Most Massachusetts couples ending their marriage must endure the process of dividing marital assets, and these typically include property, bank accounts, vehicles, etc. However, some people also have a business to consider during divorce negotiations, which can provide extra challenges. If one or both parties started a business prior to the marriage, they are wise to craft a prenuptial agreement in the event the union dissolves. Without such a document, the business will likely be deemed marital property, and in that case, the court will decide how it is distributed -- unless, of course, the parties can come to an agreement between themselves.
Aside from suffering emotionally, many Massachusetts couples who are ending their legal union will also experience a difference in their financial status, as one household becomes two. In addition to having only one income to support themselves on a daily basis, many people find that divorce has significantly affected their retirement savings plan. However, to help ease the process of achieving financial independence, divorcing couples can benefit from the following advice.
As any separated Massachusetts couple knows, typically, both parties are exhausted, emotionally, physically and sometimes financially, by the time their union is legally dissolved. Most people who have endured the divorce process probably felt that the final divorce decree spelled the end. However, in truth, divorced individuals need to be aware of the tasks they still need to deal with post-divorce.
Many divorced Massachusetts residents would agree that the process of dissolving a union is emotionally draining and sometimes complicated. However, separating couples who also have minor children together face some unique challenges. In addition to all other facets of divorce, they must also negotiate details around living arrangements, separate parenting time and financial support. Typically, one parent will be required to pay child support to the other so that both parents contribute to maintaining the child's standard of living.
Couples who have decided to part ways often face multiple challenges as they move through the process of dissolving their union. In addition to the emotional toll, each party must make potentially life-altering decisions about various aspects of their lives, including children, living arrangements, property division and finances. Massachusetts couples going through a divorce who own and operate a family business together face yet another area in which difficult decisions must be made.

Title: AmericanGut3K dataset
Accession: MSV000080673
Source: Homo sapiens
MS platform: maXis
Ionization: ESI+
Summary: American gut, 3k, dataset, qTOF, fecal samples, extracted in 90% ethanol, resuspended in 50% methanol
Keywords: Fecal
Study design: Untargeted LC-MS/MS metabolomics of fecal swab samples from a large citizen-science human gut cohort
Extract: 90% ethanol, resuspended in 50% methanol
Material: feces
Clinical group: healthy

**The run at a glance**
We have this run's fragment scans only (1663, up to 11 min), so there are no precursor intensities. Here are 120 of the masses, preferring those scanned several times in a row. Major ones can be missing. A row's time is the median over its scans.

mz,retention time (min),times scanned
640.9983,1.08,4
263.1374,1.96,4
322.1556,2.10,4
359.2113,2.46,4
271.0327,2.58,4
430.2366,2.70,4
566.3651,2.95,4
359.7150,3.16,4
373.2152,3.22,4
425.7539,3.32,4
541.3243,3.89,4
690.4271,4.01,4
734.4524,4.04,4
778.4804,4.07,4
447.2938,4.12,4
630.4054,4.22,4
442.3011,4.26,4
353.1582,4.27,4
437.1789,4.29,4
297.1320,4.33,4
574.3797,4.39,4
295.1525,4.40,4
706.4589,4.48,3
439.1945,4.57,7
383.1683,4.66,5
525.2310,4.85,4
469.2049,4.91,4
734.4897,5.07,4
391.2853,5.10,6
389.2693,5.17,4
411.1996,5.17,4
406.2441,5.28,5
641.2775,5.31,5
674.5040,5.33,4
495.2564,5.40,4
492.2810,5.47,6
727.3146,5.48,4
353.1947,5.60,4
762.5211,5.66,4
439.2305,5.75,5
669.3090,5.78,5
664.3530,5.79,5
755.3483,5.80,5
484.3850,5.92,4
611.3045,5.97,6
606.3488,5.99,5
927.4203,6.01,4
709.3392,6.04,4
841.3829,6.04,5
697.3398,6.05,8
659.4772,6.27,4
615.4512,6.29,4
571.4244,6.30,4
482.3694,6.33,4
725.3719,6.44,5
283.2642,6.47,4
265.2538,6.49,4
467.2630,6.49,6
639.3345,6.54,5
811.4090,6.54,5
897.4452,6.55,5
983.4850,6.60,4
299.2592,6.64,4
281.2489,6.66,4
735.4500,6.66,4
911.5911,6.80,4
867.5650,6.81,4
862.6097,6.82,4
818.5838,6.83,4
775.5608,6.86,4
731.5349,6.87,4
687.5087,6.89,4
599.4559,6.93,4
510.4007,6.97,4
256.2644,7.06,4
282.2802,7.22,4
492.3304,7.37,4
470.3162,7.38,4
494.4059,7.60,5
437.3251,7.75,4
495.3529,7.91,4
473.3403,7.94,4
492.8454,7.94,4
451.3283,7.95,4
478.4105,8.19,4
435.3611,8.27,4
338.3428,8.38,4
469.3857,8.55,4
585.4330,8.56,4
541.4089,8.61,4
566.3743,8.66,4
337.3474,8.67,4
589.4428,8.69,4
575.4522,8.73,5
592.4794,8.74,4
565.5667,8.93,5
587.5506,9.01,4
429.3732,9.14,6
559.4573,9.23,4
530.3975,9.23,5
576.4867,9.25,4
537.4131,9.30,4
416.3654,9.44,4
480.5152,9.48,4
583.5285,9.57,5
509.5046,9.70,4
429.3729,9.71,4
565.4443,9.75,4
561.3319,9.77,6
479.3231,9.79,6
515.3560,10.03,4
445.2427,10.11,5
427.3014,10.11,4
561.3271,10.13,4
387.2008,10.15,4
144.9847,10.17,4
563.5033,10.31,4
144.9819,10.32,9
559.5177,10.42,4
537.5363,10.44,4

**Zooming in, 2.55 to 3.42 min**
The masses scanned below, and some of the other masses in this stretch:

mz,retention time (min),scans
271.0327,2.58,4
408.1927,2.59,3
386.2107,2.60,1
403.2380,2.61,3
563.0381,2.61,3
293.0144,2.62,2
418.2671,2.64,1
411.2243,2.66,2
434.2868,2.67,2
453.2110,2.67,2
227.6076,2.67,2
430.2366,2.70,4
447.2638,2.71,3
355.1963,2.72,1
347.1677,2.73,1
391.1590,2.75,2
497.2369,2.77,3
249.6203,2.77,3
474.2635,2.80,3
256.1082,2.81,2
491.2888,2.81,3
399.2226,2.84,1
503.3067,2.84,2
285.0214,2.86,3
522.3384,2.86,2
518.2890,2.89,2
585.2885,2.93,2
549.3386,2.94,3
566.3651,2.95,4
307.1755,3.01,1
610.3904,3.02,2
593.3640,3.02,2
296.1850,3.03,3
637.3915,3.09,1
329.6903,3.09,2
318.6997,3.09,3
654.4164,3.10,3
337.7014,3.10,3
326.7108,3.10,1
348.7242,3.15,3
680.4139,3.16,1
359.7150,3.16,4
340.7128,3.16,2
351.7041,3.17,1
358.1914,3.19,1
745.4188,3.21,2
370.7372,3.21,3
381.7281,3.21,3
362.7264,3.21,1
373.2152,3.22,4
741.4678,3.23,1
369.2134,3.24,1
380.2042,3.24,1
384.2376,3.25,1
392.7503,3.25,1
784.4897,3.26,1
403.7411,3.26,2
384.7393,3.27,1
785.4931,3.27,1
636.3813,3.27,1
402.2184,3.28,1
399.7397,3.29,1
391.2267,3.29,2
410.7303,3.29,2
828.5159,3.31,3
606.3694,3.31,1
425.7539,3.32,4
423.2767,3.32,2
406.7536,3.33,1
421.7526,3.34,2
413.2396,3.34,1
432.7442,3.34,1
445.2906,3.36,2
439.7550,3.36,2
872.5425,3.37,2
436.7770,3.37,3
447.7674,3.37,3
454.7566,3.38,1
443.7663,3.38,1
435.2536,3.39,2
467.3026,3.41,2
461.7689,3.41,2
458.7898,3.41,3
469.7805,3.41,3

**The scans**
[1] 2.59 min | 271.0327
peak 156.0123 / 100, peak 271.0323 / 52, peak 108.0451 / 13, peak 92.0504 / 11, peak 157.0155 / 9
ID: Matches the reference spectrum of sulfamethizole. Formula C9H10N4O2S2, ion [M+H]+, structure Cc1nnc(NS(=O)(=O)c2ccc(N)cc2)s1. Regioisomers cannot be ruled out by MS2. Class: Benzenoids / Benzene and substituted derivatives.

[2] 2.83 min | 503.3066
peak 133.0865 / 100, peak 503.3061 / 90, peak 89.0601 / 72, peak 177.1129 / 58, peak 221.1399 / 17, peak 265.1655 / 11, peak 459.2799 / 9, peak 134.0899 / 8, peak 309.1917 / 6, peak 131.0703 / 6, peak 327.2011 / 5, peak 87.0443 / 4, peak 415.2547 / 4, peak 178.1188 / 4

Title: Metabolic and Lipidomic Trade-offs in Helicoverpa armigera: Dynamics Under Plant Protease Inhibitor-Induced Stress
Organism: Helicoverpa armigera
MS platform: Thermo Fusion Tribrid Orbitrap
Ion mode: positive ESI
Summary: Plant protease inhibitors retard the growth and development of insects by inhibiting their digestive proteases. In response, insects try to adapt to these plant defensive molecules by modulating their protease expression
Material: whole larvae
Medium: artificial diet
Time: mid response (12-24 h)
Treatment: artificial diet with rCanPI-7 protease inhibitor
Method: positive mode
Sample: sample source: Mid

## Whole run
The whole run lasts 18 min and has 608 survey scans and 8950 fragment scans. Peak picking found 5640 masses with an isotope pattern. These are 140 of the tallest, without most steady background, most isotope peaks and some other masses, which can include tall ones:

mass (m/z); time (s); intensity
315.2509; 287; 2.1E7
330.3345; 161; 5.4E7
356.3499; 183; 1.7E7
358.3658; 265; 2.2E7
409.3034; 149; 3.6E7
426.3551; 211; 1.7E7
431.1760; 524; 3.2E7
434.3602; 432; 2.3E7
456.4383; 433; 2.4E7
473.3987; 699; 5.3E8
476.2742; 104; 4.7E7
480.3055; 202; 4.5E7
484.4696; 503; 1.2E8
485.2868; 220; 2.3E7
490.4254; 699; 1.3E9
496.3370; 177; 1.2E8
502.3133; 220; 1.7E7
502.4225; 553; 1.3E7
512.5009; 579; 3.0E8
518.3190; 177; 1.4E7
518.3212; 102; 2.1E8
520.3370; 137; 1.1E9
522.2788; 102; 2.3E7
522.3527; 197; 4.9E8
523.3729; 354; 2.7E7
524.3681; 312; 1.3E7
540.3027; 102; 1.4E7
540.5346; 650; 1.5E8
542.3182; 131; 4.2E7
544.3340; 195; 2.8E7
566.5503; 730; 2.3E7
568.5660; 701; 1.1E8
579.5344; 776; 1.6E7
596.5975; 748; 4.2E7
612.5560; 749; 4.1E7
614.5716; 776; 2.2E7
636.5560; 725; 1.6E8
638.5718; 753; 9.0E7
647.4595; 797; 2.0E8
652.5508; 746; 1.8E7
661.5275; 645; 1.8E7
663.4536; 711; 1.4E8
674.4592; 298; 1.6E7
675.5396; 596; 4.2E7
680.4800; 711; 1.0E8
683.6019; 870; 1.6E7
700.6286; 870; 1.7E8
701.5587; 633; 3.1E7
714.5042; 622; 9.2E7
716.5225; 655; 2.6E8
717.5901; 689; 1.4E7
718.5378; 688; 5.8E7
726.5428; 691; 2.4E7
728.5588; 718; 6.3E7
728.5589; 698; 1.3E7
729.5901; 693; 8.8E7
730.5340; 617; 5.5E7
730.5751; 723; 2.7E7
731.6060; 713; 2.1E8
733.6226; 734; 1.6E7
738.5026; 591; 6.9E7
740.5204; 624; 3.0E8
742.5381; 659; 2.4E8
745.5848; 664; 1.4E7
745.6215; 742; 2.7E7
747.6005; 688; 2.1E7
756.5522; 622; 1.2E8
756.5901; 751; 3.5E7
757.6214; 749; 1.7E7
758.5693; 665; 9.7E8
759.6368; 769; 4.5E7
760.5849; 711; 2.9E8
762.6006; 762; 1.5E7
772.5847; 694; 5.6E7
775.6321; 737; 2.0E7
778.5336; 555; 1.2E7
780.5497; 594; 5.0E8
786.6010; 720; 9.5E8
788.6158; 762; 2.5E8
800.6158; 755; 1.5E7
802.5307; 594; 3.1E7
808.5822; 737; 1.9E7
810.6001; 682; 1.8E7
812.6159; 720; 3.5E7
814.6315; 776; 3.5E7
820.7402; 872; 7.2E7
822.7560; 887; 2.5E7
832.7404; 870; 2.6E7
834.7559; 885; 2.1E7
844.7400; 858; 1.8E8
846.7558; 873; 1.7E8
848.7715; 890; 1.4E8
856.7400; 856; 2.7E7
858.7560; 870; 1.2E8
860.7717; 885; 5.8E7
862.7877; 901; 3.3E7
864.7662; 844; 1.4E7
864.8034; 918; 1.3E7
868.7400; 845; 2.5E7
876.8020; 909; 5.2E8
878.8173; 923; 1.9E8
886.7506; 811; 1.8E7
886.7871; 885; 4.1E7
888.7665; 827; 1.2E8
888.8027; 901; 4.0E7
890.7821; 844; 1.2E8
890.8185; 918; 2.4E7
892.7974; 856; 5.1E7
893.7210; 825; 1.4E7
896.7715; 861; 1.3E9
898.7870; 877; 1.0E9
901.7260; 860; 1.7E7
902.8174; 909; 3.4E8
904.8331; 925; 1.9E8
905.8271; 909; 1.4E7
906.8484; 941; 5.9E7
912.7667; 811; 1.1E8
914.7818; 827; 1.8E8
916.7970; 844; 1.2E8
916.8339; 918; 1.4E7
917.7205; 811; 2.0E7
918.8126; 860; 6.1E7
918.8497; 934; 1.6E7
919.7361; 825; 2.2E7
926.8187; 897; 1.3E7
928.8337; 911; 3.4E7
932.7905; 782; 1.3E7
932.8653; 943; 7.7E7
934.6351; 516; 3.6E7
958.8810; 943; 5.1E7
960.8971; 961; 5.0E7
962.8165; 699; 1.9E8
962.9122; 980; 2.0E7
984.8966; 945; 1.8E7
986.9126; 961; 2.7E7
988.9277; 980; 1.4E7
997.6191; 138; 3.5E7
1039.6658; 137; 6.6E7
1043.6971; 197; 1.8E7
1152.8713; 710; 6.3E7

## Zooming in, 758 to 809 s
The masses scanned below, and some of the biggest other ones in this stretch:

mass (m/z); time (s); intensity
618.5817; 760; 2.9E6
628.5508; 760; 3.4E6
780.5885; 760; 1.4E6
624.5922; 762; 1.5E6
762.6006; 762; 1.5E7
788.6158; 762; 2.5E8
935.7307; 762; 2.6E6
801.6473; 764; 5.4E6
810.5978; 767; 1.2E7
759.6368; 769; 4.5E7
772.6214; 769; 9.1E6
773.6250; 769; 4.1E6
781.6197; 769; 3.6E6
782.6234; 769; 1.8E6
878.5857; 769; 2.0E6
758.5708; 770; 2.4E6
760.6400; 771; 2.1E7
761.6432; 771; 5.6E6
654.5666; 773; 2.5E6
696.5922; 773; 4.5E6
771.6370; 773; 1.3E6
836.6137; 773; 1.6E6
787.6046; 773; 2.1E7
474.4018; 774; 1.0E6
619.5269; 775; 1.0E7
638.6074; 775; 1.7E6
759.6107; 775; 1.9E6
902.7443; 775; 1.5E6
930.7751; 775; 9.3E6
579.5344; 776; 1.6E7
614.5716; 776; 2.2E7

Most Massachusetts couples who are about to begin or are already involved in the process of separating likely know they have a challenging path ahead of them before they see the end of their marriage. As divorce is often a process that is already fraught with tension and can be costly, they are smart to become as informed as possible in advance of any issues that may arise. Several experts offer advice to help divorcing individuals avoid potential pitfalls along the way.
Divorcing Massachusetts couples know they will need to make a number of significant decisions on the way to dissolving their union, including division of assets between the two parties. When asked by their attorney to list all assets, most people will easily remember to include the marital home, investments, bank accounts and the like. However, the divorce process is typically an emotional and difficult time; therefore, some assets that hold monetary or sentimental value may be easily forgotten.
What happens to the family home when an unmarried couple decides to end the relationship? Many Massachusetts residents likely know the basic options regarding property division available to a separating couple who has been legally married. However, with an increasing number of couples living together without being married, and many of those owning a home together, the question of property division in the event of a split is important for many to address.
By now, many Massachusetts residents know about the new tax rules regarding alimony due to kick in as the clock strikes midnight New Years Eve. For decades, alimony payments have been tax deductible for the payer and taxable income for the payee. Many people considering divorce or in the process have known for some time that this situation will change as of Jan. 1, 2019, resulting in a rush, in some cases, to get a final settlement in place before the deadline. However, an expert says that divorcing couples who miss the deadline should consider other areas of tax law that are changing as of the new year.
Ending a marriage is rarely easy, no matter how many years a couple has been together. The divorce process means many difficult decisions must be made, not to mention the emotional fallout that most people go through during this time and typically for some time following the final divorce decree. Many divorced people in Massachusetts and elsewhere feel overwhelmed with having to adjust to all the changes in their lives, and this is never truer than during the holiday season. Divorcing or recently divorced individuals may find some comfort from the following tips for making it through the holidays.